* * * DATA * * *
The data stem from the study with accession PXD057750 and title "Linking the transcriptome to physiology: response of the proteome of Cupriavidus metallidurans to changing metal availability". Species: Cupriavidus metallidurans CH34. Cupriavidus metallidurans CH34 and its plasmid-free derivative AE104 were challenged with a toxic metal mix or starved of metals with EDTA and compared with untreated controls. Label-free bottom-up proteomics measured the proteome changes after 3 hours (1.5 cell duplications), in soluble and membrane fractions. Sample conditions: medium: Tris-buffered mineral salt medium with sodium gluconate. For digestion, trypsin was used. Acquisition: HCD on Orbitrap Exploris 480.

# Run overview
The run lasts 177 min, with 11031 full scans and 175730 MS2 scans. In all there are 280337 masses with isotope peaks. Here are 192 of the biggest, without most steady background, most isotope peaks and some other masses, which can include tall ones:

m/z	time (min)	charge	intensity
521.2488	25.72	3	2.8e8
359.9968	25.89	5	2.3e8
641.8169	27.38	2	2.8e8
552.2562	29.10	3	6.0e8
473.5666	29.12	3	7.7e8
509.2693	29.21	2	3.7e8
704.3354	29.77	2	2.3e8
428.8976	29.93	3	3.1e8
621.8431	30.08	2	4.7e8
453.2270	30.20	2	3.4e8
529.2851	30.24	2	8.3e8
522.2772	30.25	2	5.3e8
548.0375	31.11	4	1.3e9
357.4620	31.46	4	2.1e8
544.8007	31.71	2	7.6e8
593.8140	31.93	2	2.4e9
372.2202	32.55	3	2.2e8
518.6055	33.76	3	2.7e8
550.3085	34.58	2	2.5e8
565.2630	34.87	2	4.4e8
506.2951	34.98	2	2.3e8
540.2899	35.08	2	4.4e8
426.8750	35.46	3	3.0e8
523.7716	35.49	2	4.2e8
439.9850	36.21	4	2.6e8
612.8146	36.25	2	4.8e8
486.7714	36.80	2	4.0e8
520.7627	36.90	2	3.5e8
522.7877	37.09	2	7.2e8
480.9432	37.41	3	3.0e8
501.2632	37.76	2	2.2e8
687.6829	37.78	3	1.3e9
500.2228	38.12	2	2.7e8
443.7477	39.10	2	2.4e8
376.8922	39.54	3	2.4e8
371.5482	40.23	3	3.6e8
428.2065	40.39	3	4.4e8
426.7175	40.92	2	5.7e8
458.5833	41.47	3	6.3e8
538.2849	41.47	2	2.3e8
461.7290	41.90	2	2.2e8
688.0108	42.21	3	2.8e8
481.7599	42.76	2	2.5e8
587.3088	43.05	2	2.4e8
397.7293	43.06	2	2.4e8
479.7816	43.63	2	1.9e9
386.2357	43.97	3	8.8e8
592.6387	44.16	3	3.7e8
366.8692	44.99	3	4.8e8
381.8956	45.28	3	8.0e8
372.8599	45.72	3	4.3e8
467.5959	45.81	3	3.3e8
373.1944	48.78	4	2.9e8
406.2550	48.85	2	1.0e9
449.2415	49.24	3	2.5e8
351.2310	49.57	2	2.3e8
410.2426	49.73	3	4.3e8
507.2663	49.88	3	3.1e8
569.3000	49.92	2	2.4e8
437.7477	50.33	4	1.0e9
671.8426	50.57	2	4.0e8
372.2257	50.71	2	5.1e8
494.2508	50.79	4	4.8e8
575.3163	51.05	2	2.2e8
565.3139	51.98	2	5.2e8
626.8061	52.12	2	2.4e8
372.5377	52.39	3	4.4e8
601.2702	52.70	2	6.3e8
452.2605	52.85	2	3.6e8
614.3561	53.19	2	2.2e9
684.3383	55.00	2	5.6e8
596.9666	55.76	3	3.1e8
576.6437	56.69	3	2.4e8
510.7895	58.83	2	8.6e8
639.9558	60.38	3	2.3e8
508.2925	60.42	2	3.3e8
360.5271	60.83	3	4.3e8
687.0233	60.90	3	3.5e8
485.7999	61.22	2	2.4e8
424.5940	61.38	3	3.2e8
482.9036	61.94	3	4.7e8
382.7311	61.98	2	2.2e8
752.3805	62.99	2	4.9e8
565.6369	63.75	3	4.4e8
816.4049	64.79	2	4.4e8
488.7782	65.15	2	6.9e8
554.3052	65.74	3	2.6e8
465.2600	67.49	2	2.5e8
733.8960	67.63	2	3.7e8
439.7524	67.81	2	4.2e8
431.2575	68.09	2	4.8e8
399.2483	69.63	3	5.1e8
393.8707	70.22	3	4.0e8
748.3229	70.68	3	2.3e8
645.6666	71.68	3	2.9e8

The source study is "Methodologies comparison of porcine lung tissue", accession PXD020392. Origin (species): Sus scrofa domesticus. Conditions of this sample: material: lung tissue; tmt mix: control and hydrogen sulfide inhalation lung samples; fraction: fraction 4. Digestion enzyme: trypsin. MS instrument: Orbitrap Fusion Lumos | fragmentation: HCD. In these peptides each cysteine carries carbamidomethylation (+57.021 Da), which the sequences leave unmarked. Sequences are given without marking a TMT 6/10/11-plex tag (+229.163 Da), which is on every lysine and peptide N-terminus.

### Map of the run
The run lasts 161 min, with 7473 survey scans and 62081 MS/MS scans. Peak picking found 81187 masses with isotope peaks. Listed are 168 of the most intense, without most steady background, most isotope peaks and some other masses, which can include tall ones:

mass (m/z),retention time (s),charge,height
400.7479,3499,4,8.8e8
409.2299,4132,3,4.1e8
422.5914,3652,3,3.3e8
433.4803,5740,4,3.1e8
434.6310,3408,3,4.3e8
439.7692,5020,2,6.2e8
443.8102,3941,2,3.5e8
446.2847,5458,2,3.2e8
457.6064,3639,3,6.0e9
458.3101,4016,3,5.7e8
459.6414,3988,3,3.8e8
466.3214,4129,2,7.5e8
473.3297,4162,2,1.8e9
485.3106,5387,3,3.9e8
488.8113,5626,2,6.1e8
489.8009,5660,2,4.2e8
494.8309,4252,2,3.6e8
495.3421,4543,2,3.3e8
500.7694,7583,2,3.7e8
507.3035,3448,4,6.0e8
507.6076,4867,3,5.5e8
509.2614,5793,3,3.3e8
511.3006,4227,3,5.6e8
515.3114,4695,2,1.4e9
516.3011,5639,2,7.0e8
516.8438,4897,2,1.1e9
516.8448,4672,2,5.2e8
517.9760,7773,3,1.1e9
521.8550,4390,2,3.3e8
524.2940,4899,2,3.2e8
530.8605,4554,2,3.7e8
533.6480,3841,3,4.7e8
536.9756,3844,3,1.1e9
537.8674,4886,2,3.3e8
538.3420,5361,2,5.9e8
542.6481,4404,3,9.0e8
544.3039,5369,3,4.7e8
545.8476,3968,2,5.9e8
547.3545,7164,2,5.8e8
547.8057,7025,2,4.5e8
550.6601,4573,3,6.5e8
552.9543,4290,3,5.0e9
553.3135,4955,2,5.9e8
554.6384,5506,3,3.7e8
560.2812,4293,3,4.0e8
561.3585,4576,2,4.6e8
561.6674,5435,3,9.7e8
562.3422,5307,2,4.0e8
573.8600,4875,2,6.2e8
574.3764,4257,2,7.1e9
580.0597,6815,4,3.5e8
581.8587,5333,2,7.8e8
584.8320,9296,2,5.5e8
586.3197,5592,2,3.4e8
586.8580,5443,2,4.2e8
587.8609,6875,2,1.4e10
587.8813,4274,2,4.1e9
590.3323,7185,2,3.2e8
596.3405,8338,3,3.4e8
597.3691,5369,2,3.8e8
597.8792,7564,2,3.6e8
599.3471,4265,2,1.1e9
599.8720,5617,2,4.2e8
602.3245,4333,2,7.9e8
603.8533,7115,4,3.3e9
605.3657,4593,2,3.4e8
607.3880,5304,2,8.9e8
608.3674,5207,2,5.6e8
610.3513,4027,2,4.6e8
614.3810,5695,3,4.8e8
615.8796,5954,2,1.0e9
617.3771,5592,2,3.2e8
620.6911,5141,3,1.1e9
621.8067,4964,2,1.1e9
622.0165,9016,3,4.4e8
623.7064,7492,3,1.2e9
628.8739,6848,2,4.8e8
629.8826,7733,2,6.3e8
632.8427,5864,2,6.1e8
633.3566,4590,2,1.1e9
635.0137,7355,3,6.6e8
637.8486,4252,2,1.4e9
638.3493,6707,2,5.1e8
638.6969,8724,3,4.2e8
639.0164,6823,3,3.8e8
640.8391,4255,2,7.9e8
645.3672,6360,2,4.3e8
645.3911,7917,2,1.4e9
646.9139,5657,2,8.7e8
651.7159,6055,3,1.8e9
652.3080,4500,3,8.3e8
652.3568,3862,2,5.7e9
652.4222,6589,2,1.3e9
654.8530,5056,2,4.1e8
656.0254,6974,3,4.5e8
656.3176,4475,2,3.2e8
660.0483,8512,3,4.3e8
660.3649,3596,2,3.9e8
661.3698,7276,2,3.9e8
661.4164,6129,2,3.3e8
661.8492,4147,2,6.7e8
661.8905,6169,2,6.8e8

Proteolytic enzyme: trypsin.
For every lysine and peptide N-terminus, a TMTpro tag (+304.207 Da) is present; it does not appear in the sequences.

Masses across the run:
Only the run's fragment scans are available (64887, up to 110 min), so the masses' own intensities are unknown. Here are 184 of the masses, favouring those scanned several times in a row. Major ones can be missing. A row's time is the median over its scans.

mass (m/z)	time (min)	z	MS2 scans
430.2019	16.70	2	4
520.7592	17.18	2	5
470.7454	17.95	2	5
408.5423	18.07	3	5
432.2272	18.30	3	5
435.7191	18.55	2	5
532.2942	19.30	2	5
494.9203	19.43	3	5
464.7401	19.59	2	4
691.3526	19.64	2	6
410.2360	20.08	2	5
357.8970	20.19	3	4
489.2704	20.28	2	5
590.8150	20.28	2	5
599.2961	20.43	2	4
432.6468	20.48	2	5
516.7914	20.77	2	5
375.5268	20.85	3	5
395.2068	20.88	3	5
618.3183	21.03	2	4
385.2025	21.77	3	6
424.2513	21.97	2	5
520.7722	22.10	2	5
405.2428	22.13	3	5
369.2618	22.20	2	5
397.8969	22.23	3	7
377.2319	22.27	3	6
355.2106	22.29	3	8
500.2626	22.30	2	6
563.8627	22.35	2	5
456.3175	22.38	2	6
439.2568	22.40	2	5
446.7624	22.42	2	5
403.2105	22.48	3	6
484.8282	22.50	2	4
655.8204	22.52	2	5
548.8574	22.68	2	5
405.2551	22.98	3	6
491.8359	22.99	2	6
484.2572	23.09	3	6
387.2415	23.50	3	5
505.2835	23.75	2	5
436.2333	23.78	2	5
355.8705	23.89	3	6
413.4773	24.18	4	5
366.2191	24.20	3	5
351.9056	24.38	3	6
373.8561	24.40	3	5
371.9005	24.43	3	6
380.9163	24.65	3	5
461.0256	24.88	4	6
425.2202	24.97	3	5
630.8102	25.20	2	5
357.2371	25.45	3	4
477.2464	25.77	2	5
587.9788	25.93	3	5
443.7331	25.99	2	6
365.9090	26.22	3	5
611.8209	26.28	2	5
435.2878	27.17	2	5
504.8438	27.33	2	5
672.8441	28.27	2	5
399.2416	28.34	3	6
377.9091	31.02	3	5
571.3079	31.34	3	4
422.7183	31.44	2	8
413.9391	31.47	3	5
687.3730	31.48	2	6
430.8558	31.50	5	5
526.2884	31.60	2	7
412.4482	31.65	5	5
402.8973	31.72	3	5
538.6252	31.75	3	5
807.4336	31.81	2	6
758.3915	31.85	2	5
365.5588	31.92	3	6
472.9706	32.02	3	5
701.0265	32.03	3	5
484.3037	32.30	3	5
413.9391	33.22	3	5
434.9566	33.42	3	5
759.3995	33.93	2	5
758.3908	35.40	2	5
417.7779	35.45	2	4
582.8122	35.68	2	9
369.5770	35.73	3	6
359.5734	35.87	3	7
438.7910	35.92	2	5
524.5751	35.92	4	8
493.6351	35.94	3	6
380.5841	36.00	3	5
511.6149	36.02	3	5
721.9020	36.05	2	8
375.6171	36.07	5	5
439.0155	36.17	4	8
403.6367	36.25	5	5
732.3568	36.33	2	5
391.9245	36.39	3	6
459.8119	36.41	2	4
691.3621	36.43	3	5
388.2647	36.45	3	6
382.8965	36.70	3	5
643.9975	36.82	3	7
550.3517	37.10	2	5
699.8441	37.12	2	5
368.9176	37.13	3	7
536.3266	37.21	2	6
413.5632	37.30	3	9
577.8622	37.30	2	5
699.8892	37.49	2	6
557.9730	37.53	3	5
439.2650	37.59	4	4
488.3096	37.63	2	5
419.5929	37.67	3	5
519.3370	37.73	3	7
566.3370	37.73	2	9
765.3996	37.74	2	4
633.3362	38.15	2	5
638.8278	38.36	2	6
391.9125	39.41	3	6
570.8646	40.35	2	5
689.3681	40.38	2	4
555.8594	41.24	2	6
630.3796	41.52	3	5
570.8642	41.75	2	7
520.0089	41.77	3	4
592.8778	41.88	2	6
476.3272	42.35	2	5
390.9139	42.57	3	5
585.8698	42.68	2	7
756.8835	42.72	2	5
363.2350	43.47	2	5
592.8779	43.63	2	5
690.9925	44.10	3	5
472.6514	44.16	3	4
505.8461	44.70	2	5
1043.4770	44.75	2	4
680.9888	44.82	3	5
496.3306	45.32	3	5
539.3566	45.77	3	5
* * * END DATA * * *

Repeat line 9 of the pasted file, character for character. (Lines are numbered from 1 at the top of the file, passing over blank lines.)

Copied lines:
473.5666	29.12	3	7.7e8